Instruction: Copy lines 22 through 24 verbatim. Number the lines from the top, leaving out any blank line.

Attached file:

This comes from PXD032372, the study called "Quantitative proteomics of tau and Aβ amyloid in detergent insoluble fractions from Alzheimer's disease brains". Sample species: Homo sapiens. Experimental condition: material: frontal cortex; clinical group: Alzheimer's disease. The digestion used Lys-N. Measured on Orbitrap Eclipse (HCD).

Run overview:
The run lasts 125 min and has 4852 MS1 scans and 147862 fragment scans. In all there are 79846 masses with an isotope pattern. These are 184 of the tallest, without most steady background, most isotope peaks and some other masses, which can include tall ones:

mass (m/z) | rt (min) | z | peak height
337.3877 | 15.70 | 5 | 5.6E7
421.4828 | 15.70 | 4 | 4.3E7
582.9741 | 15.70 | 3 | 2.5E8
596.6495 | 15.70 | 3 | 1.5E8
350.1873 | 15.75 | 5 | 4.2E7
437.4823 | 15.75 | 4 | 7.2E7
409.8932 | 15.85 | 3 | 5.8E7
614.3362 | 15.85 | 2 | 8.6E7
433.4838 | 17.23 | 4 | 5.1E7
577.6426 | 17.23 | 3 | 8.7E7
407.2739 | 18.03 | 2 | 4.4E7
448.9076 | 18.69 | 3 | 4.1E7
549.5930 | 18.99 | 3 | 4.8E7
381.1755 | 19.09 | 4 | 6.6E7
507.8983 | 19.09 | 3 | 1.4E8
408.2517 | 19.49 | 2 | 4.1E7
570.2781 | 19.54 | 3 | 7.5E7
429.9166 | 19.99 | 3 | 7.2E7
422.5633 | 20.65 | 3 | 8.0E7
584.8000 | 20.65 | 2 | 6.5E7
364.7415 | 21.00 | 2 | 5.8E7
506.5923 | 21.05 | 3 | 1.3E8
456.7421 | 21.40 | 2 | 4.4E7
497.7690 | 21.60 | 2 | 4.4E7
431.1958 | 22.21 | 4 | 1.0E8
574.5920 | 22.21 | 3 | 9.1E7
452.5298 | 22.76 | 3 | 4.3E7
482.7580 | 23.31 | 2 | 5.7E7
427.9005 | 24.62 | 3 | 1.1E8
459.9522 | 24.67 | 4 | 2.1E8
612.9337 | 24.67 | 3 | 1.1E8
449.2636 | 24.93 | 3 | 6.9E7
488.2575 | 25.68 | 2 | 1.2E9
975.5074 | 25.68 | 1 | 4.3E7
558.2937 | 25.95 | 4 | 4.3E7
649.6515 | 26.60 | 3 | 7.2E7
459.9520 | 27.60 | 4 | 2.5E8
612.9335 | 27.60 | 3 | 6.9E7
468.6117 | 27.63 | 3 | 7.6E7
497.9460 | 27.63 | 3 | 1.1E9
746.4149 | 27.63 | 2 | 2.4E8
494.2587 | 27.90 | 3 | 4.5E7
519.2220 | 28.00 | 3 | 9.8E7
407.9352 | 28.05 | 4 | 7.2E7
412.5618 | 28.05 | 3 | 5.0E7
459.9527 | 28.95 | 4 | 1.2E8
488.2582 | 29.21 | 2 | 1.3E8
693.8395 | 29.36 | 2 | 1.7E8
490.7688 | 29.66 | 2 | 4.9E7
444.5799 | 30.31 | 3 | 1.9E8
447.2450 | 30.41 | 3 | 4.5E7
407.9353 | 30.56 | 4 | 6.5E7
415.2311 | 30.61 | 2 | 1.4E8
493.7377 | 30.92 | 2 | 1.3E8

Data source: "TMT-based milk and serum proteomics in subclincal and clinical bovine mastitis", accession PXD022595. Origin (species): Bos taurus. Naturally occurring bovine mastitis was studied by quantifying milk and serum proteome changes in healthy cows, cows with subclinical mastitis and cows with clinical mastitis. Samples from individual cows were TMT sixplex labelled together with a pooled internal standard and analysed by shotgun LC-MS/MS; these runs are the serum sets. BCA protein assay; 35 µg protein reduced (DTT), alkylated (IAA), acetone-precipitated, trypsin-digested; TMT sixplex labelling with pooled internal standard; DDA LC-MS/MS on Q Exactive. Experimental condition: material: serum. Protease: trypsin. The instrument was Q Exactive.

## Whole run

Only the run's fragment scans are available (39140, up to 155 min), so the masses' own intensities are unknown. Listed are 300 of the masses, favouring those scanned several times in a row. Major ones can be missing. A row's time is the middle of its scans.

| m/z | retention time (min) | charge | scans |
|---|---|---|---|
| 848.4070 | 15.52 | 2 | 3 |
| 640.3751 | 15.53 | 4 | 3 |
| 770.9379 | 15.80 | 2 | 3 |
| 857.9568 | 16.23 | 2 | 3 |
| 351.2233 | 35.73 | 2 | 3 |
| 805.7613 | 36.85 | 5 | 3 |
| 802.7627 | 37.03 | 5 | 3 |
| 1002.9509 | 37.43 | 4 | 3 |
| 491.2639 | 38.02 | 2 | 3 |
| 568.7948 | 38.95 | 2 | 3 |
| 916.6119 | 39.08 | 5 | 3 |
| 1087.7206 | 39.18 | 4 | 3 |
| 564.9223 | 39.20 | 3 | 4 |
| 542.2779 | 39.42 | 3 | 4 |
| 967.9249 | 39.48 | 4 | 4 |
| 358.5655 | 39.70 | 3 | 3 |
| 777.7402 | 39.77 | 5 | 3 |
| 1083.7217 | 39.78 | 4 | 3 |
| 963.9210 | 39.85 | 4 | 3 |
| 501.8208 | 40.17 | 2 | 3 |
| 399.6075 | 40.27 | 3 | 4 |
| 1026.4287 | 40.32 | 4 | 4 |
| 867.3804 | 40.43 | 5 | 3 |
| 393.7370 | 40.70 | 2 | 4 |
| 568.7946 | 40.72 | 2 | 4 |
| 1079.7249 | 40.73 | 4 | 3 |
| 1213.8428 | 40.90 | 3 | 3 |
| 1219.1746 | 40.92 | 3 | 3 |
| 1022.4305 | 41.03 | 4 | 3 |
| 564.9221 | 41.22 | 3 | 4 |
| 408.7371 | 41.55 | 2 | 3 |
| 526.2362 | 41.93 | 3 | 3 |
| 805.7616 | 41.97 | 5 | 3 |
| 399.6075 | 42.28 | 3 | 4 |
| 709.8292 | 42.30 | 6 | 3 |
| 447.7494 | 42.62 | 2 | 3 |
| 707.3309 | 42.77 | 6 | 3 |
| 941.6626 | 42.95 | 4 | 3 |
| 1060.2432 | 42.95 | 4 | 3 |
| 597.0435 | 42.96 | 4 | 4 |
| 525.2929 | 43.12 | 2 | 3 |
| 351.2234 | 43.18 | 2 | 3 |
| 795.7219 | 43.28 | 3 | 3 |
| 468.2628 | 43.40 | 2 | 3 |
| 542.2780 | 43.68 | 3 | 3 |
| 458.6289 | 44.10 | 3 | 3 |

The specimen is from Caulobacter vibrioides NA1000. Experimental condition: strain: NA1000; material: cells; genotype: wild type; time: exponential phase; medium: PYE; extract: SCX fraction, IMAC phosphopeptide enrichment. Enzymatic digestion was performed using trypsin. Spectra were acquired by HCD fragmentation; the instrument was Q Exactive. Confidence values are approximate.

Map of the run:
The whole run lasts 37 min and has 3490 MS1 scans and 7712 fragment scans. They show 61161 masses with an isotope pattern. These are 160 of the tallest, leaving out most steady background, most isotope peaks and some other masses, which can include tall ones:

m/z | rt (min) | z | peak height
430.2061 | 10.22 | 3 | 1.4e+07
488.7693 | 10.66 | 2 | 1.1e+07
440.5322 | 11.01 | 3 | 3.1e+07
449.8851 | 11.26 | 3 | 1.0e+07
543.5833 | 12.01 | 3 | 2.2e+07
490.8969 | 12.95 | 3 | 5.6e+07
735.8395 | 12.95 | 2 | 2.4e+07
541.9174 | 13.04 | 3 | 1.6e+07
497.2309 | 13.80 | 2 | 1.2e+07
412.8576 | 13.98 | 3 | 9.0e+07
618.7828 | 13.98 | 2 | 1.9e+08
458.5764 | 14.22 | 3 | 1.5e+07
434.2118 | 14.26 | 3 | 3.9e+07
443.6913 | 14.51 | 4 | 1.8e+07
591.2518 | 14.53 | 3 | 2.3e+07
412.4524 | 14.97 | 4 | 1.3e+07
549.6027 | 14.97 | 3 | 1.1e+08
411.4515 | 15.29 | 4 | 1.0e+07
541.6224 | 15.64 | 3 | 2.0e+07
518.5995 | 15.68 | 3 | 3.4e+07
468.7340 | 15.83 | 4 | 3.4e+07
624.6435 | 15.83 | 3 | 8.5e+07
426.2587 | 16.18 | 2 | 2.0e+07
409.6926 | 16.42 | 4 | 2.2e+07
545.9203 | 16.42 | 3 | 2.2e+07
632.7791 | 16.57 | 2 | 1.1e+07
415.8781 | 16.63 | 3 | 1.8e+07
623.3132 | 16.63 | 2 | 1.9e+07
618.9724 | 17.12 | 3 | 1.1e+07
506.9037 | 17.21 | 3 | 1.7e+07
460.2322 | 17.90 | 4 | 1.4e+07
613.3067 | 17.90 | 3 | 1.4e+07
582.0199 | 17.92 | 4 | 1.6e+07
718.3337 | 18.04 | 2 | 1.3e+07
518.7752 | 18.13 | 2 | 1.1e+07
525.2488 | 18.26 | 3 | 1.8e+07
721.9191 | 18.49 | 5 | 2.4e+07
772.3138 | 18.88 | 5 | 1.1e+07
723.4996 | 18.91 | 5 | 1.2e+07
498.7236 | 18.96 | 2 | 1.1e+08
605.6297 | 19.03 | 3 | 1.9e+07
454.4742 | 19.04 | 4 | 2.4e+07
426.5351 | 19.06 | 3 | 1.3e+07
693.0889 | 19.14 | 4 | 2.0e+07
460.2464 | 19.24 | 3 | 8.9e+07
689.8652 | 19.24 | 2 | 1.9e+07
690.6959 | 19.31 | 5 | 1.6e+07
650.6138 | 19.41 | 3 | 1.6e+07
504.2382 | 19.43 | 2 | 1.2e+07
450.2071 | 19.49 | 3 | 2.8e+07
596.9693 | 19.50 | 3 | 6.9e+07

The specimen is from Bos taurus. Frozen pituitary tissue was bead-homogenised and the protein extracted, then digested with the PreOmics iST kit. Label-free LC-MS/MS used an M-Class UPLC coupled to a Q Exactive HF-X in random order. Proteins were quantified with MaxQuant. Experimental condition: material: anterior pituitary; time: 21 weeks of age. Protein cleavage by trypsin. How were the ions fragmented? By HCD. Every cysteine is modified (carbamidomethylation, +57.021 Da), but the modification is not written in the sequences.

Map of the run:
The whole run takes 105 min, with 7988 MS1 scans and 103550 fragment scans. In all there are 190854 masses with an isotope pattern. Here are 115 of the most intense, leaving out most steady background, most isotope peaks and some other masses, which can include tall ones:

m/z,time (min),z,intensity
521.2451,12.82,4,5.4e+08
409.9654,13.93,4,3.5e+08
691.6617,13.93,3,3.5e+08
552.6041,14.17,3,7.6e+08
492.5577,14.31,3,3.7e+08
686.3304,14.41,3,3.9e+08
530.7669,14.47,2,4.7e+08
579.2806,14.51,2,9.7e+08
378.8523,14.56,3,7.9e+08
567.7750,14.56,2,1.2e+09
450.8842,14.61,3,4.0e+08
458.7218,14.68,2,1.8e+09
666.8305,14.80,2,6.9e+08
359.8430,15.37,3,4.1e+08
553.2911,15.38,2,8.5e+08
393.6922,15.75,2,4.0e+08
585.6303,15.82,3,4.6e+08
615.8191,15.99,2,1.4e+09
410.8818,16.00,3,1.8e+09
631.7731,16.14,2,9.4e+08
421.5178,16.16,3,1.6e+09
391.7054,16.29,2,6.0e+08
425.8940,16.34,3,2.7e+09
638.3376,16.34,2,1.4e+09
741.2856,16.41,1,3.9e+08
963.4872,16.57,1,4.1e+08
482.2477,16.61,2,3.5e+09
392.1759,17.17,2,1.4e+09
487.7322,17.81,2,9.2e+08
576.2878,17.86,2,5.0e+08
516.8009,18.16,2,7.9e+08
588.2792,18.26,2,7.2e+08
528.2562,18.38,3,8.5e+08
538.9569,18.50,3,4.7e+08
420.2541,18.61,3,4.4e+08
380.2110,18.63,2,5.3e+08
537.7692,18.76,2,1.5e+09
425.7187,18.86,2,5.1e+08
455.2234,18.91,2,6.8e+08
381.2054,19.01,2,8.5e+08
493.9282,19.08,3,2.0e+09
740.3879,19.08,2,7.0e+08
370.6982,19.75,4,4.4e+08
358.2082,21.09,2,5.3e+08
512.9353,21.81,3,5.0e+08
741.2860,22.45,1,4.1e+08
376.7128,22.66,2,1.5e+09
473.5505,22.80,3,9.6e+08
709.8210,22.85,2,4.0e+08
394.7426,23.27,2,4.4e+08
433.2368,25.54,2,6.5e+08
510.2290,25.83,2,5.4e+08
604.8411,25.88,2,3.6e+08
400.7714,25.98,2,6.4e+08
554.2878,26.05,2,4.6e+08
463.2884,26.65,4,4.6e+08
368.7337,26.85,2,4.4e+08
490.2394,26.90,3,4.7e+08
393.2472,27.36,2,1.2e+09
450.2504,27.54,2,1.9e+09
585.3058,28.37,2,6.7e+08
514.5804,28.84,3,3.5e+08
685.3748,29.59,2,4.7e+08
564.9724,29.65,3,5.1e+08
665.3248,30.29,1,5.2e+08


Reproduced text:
429.9166 | 19.99 | 3 | 7.2E7
422.5633 | 20.65 | 3 | 8.0E7
584.8000 | 20.65 | 2 | 6.5E7